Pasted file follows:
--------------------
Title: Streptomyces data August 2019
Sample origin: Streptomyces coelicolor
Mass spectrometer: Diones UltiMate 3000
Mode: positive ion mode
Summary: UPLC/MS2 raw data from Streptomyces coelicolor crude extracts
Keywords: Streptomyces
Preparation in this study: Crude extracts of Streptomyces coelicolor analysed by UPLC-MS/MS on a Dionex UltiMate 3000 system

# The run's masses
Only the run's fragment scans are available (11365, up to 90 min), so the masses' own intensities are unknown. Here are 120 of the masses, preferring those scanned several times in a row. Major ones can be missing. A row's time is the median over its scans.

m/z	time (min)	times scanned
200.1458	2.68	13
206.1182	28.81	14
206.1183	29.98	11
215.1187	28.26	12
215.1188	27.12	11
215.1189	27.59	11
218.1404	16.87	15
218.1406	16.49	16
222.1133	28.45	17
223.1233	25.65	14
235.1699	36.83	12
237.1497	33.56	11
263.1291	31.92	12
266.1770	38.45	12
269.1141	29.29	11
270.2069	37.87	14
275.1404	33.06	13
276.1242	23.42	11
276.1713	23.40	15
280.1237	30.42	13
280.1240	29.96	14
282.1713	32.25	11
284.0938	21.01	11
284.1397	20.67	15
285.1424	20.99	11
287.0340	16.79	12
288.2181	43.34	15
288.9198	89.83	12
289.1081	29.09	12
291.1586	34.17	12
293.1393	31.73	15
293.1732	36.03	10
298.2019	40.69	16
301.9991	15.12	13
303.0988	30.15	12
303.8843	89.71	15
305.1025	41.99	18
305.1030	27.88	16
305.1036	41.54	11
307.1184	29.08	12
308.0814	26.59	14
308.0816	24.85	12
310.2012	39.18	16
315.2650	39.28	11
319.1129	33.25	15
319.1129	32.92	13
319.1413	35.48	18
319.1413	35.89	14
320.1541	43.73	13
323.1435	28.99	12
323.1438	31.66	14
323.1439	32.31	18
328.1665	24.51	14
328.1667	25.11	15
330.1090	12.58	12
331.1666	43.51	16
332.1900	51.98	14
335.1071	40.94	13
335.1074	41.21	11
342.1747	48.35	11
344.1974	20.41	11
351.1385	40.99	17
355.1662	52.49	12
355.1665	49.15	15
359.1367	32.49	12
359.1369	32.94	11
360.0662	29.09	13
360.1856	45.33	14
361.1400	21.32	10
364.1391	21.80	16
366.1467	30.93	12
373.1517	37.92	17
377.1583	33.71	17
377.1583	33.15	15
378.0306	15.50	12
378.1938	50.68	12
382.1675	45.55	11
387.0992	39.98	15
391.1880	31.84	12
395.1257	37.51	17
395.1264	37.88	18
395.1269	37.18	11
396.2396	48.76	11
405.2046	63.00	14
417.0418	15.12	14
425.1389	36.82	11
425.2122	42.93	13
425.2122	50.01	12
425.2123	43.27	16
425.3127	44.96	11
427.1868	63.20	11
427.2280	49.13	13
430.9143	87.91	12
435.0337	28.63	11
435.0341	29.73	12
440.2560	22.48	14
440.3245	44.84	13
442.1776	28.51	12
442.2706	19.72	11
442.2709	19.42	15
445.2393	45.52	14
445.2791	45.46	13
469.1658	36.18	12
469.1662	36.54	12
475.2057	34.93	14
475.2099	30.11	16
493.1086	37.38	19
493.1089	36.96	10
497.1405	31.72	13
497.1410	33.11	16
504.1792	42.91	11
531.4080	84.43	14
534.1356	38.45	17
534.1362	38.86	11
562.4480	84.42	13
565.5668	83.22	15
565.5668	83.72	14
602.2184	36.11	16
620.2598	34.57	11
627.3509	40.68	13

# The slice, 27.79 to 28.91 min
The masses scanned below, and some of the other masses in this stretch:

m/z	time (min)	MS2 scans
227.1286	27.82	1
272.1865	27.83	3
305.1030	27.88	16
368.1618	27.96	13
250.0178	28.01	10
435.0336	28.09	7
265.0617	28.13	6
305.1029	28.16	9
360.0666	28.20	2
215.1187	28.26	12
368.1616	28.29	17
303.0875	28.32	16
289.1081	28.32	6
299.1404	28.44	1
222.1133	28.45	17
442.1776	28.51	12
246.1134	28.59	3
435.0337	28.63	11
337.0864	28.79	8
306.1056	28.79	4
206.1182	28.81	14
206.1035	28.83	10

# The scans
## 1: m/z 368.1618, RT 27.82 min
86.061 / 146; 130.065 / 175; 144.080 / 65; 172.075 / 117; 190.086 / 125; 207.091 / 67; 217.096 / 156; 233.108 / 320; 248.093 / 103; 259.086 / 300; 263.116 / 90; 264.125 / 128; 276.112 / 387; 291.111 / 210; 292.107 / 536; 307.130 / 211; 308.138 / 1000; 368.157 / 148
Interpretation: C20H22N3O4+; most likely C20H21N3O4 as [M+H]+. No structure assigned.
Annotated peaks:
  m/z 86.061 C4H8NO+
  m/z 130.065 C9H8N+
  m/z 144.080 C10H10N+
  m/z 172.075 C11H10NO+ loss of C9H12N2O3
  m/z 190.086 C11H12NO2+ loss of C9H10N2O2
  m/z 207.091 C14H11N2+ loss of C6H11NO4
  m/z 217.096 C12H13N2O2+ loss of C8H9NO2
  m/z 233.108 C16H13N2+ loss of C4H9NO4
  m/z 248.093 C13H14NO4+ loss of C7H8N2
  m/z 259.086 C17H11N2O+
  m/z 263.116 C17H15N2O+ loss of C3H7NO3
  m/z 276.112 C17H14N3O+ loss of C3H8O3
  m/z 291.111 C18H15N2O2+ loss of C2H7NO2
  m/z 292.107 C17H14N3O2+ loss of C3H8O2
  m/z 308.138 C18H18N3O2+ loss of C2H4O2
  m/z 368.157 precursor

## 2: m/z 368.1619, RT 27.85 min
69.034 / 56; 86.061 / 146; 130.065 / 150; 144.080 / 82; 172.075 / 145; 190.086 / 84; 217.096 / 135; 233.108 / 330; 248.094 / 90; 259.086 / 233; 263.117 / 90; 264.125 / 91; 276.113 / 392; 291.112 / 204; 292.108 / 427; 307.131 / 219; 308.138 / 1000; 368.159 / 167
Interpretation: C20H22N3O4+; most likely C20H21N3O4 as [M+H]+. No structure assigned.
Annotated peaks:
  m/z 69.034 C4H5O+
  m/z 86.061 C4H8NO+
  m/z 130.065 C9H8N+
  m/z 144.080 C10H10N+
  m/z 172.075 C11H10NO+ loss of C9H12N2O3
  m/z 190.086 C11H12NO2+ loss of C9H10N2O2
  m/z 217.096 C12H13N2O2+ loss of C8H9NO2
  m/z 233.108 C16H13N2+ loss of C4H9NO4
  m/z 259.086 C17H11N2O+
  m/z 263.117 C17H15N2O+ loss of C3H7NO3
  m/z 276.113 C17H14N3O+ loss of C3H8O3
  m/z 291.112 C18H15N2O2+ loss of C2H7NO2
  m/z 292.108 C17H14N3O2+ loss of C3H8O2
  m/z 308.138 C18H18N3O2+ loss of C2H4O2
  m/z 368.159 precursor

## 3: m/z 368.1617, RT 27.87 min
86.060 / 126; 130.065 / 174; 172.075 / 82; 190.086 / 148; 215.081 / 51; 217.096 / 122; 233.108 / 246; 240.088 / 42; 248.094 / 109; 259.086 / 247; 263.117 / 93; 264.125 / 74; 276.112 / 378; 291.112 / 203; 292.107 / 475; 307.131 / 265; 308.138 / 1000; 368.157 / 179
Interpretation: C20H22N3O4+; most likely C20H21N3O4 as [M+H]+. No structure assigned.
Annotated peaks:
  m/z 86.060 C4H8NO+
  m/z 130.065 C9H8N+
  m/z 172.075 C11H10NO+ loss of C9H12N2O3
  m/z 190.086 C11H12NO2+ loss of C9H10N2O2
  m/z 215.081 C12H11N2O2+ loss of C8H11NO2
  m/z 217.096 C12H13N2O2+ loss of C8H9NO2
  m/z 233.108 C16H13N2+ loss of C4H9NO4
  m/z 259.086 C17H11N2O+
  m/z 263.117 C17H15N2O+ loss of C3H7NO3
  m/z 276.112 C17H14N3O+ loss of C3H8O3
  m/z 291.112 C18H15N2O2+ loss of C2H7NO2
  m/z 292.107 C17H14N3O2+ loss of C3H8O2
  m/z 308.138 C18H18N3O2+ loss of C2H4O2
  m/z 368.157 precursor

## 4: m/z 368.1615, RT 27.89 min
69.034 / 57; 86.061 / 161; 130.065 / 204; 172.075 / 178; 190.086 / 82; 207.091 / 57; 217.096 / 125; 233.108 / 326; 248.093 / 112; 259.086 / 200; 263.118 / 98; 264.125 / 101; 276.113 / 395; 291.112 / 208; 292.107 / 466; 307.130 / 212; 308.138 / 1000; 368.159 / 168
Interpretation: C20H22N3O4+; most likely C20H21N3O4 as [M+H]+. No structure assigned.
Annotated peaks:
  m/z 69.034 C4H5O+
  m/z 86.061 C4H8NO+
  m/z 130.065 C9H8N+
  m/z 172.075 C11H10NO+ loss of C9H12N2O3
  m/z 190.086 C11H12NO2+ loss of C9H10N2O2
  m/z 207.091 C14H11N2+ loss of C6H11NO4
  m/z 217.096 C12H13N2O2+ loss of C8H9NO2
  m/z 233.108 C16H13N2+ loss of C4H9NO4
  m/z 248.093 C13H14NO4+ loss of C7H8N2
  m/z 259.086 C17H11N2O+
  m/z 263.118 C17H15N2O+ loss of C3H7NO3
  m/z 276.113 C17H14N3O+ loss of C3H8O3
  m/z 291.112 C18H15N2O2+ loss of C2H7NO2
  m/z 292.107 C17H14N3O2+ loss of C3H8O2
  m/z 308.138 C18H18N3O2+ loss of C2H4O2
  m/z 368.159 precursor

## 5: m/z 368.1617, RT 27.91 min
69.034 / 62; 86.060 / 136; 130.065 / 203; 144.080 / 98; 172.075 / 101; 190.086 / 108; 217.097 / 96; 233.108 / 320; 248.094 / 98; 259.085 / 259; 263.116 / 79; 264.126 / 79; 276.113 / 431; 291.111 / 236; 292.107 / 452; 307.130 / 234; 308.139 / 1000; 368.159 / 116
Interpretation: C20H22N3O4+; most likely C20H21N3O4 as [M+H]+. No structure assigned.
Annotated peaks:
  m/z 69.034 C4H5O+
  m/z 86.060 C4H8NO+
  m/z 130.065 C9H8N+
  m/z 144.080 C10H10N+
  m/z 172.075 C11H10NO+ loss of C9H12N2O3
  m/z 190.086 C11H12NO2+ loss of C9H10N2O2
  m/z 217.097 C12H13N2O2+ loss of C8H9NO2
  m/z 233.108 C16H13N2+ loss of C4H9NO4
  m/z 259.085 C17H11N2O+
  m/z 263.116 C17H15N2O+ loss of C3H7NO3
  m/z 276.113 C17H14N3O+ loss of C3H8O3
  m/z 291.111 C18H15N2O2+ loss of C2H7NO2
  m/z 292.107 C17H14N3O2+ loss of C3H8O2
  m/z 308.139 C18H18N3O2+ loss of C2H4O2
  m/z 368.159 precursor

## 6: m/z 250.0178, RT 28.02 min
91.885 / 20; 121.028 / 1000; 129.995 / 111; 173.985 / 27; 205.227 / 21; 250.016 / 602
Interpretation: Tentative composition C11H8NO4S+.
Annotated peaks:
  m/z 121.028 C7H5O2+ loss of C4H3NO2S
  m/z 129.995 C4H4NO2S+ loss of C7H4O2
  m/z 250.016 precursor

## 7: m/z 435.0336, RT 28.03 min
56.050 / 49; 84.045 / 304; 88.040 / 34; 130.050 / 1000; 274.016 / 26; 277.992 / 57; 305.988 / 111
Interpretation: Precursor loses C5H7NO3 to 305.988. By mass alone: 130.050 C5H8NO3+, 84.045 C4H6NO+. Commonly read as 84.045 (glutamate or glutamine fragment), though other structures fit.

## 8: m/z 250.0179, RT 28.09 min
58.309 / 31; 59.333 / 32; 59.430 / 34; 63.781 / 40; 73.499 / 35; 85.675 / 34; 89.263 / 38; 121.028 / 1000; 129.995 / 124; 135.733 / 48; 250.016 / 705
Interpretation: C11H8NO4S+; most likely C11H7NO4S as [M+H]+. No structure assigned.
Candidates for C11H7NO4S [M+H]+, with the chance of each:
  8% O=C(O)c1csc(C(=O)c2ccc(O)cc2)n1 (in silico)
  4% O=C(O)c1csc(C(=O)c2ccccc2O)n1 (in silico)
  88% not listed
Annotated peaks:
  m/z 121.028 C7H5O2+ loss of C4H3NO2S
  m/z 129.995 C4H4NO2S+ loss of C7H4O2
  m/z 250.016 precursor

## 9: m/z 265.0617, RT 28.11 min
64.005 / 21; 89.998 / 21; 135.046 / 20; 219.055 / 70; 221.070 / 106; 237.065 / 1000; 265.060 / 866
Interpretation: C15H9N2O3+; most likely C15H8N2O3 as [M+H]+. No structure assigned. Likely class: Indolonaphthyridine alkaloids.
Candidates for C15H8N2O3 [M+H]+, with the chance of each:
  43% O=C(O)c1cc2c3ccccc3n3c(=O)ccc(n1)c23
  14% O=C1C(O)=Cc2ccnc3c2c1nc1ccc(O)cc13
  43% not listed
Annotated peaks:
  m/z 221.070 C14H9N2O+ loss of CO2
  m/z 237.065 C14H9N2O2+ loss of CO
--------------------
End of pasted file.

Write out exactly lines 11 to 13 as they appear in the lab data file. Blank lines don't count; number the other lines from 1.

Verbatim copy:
200.1458	2.68	13
206.1182	28.81	14
206.1183	29.98	11